Yin & Yang — Polar Opposites, at NPL
November 5 – December 27
Free and open (during library hours)
Louise Foster’s exhibit, Yin & Yang — Polar Opposites, opens on November 5th (details can be found here) in our community room. She shared some insight about the show, which can be found below.
Yin and Yang – Polar Opposites
A region known for its apples. and the other called “The Big Apple.” But what could be more antithetical than the sky, and space of unadulterated Vermont and the glitz and a certain amount of grit packed along both sides of the East River? Both hold a special fascination for me – Vermont because of its purity and back to basics attitude and the area on both sides of the East River, for the glamorous and bold genre to which I will never completely relate. I present here some of my representations of both. I hope you enjoy them and I would welcome your comments. email@example.com.
Vermont is where three of my grandchildren live, so that alone makes it special. But I have learned there is so much more here. It is laundry hanging in pure, clear air. It is fresh produce displayed under an autumn blue sky. How about an antique corn crib, which has witnessed more stories than words can tell, or a great blue heron fishing the length of the Connecticut River many times over. The Ompompanoosuc River, which everyone here can pronounce and even spell, nurturing a family of endangered osprey. A hummingbird, wings rapidly beating, as it sups on nectar from a flower! A sunset over Lake Farlee. Absolute Vermont!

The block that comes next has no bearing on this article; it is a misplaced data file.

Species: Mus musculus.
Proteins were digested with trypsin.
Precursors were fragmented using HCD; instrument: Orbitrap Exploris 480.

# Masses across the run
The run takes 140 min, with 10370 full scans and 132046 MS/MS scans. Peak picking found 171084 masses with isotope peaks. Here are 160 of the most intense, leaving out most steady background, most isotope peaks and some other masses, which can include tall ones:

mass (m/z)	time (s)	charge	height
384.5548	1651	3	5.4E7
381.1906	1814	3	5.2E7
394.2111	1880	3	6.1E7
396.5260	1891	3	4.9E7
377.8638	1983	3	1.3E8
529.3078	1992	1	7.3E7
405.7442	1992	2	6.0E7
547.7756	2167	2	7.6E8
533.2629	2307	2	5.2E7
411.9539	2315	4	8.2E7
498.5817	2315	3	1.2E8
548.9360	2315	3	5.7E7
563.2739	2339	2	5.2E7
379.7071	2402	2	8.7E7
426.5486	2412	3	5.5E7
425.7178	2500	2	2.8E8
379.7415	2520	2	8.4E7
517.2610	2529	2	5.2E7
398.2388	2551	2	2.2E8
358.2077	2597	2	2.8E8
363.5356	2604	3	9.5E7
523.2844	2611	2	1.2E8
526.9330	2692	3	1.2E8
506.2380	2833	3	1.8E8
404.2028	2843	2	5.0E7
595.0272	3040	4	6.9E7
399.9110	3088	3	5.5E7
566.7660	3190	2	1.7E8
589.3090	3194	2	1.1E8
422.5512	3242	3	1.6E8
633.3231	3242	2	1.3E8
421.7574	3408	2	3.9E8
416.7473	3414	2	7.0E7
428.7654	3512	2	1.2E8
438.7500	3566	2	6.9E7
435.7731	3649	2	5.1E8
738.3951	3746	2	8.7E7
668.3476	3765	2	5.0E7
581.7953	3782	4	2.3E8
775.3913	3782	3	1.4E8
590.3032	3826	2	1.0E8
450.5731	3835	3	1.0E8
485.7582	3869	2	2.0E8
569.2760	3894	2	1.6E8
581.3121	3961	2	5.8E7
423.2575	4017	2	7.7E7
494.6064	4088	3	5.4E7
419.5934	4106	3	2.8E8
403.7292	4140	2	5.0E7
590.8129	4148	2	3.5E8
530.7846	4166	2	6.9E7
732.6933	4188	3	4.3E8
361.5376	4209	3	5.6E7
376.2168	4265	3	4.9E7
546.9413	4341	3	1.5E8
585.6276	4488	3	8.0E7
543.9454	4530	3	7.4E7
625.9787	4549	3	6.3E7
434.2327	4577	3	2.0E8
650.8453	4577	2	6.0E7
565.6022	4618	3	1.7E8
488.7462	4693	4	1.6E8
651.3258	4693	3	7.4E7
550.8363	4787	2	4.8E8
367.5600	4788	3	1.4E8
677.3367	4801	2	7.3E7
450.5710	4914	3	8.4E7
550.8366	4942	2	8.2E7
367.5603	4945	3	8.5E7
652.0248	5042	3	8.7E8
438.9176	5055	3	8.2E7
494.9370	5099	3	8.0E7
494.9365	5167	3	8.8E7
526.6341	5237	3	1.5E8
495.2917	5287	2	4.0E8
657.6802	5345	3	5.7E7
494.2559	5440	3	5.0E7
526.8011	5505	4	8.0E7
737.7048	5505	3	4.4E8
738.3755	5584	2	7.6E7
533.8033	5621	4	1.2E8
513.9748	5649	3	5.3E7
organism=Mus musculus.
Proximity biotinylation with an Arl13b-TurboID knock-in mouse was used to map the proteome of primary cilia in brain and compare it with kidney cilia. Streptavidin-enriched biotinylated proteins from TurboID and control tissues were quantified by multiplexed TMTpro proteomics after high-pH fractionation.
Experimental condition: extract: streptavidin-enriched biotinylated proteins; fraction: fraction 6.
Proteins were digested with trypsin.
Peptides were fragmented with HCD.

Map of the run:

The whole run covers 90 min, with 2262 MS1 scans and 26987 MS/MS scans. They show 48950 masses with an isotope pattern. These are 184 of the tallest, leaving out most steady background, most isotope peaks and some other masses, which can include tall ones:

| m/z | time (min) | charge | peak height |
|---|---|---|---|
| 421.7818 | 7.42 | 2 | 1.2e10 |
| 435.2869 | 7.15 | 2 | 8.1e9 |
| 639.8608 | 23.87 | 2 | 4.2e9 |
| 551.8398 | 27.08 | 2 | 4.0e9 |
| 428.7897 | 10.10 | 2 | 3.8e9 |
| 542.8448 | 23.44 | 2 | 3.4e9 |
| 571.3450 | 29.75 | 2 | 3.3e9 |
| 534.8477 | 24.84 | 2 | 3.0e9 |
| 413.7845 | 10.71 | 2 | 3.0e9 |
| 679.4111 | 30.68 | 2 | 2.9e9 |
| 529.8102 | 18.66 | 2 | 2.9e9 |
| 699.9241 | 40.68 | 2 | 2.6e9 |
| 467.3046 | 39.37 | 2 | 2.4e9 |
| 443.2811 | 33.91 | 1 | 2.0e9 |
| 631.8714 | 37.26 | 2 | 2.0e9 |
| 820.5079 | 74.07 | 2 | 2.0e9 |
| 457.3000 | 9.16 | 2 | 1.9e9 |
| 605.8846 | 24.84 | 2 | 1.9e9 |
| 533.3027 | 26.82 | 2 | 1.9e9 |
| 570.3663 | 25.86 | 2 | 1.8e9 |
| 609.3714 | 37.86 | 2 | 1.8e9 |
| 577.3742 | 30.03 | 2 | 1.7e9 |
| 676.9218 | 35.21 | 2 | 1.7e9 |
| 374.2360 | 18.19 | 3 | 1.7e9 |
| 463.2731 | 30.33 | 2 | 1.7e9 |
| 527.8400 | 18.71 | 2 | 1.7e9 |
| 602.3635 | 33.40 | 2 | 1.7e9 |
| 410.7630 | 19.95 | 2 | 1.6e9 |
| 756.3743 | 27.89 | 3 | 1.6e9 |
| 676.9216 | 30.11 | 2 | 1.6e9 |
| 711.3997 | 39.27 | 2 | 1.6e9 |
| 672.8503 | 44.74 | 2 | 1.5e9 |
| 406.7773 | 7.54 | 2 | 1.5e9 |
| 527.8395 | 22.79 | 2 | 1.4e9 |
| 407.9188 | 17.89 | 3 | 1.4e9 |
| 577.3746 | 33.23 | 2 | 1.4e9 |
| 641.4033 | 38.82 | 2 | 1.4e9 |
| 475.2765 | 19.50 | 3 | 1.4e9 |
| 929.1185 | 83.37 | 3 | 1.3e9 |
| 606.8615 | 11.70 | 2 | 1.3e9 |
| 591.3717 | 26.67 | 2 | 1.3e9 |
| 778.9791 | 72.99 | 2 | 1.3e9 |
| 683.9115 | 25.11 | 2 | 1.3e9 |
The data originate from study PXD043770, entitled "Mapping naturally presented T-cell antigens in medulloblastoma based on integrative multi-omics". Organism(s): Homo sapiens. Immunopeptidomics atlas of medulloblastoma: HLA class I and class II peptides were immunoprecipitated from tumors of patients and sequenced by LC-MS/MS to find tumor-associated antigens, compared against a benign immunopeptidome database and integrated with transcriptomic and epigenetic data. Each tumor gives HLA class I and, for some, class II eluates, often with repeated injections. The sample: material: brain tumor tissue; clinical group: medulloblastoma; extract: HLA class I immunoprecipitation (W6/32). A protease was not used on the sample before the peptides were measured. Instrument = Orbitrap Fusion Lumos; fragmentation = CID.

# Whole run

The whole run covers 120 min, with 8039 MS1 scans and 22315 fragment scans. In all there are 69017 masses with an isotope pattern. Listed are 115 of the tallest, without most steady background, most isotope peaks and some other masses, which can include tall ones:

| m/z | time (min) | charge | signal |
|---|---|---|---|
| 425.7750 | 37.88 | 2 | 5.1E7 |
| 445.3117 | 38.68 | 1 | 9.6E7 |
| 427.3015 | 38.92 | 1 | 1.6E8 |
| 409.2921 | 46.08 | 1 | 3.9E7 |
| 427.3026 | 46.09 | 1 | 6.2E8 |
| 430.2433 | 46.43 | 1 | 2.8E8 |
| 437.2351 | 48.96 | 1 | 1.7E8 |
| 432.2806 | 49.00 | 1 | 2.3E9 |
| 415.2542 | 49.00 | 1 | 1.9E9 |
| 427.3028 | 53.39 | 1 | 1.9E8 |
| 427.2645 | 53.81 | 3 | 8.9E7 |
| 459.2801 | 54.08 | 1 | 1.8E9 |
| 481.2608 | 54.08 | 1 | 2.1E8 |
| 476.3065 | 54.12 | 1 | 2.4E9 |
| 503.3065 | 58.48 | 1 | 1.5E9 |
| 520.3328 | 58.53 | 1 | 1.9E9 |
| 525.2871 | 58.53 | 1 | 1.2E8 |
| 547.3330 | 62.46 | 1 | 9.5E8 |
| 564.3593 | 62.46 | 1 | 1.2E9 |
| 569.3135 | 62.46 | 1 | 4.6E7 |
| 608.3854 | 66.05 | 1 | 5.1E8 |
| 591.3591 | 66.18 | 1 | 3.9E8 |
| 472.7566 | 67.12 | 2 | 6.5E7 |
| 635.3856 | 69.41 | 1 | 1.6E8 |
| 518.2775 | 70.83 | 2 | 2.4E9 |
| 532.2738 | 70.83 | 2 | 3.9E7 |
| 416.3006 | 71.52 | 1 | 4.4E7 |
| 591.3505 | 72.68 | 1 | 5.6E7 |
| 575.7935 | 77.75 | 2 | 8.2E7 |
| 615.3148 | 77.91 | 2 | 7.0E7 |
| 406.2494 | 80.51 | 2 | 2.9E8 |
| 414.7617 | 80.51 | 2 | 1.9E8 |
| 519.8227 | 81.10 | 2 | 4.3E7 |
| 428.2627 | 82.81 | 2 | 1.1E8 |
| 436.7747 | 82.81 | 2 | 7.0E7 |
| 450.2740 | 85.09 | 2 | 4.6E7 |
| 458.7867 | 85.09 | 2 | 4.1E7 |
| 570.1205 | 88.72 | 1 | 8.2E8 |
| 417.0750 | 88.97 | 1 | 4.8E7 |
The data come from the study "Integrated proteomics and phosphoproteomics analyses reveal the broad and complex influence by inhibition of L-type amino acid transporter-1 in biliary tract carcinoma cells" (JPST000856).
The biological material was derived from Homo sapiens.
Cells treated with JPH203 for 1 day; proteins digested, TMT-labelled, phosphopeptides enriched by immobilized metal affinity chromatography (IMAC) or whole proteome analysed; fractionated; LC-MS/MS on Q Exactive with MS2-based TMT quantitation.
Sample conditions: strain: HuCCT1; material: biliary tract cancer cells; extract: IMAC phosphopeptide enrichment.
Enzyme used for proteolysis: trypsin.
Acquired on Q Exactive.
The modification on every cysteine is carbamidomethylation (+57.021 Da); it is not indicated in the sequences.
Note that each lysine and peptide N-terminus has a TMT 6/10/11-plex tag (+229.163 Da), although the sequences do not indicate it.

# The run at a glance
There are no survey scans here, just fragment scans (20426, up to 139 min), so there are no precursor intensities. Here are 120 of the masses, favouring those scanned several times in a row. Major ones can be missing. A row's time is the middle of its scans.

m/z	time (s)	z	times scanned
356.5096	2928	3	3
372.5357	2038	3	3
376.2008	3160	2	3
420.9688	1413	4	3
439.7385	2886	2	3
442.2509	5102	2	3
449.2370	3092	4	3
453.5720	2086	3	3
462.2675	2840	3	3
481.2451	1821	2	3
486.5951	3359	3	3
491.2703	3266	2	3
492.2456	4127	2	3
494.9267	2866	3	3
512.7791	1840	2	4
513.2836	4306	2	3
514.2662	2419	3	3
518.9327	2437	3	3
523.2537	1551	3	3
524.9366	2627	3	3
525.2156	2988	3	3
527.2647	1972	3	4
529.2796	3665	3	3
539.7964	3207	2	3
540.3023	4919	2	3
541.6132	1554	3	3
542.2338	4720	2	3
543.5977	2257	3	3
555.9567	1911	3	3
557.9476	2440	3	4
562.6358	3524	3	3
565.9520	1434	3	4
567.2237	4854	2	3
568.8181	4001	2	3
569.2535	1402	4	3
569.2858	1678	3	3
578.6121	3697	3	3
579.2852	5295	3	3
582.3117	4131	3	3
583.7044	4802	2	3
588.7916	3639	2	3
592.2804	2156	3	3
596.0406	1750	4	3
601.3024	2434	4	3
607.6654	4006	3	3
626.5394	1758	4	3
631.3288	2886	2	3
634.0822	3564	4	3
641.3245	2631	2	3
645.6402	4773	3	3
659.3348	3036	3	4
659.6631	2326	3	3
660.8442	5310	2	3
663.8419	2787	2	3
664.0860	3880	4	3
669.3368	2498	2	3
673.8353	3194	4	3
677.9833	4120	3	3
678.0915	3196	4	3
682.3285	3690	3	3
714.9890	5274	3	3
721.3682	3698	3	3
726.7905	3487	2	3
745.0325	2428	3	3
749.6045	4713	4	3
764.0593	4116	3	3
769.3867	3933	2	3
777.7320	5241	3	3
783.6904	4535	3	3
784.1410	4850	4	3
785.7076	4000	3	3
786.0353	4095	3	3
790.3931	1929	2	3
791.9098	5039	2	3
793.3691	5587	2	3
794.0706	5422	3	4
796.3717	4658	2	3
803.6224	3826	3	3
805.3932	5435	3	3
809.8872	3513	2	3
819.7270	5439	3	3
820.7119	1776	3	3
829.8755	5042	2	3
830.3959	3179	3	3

Along Brooklyn’s East River
There is a fascinating contrast between the quirky character of Brooklyn’s older neighborhoods and the edginess one senses in Manhattan, just a stone’s throw across the East River. But even with the glitz of the Manhattan skyline, the throb of the subways below; and the intrigue of the river itself; in my mind, the Bridges connecting the two boroughs are what loom large here. Explore a little street, turn a corner, and wham! there is one of those Bridges – bold and majestic. They are like urban moons, always up there, but sometimes sneaking beyond our awareness. The Manhattan and the Brooklyn Bridges, are like siblings, when you search for one, you’ll likely stumble on the other first.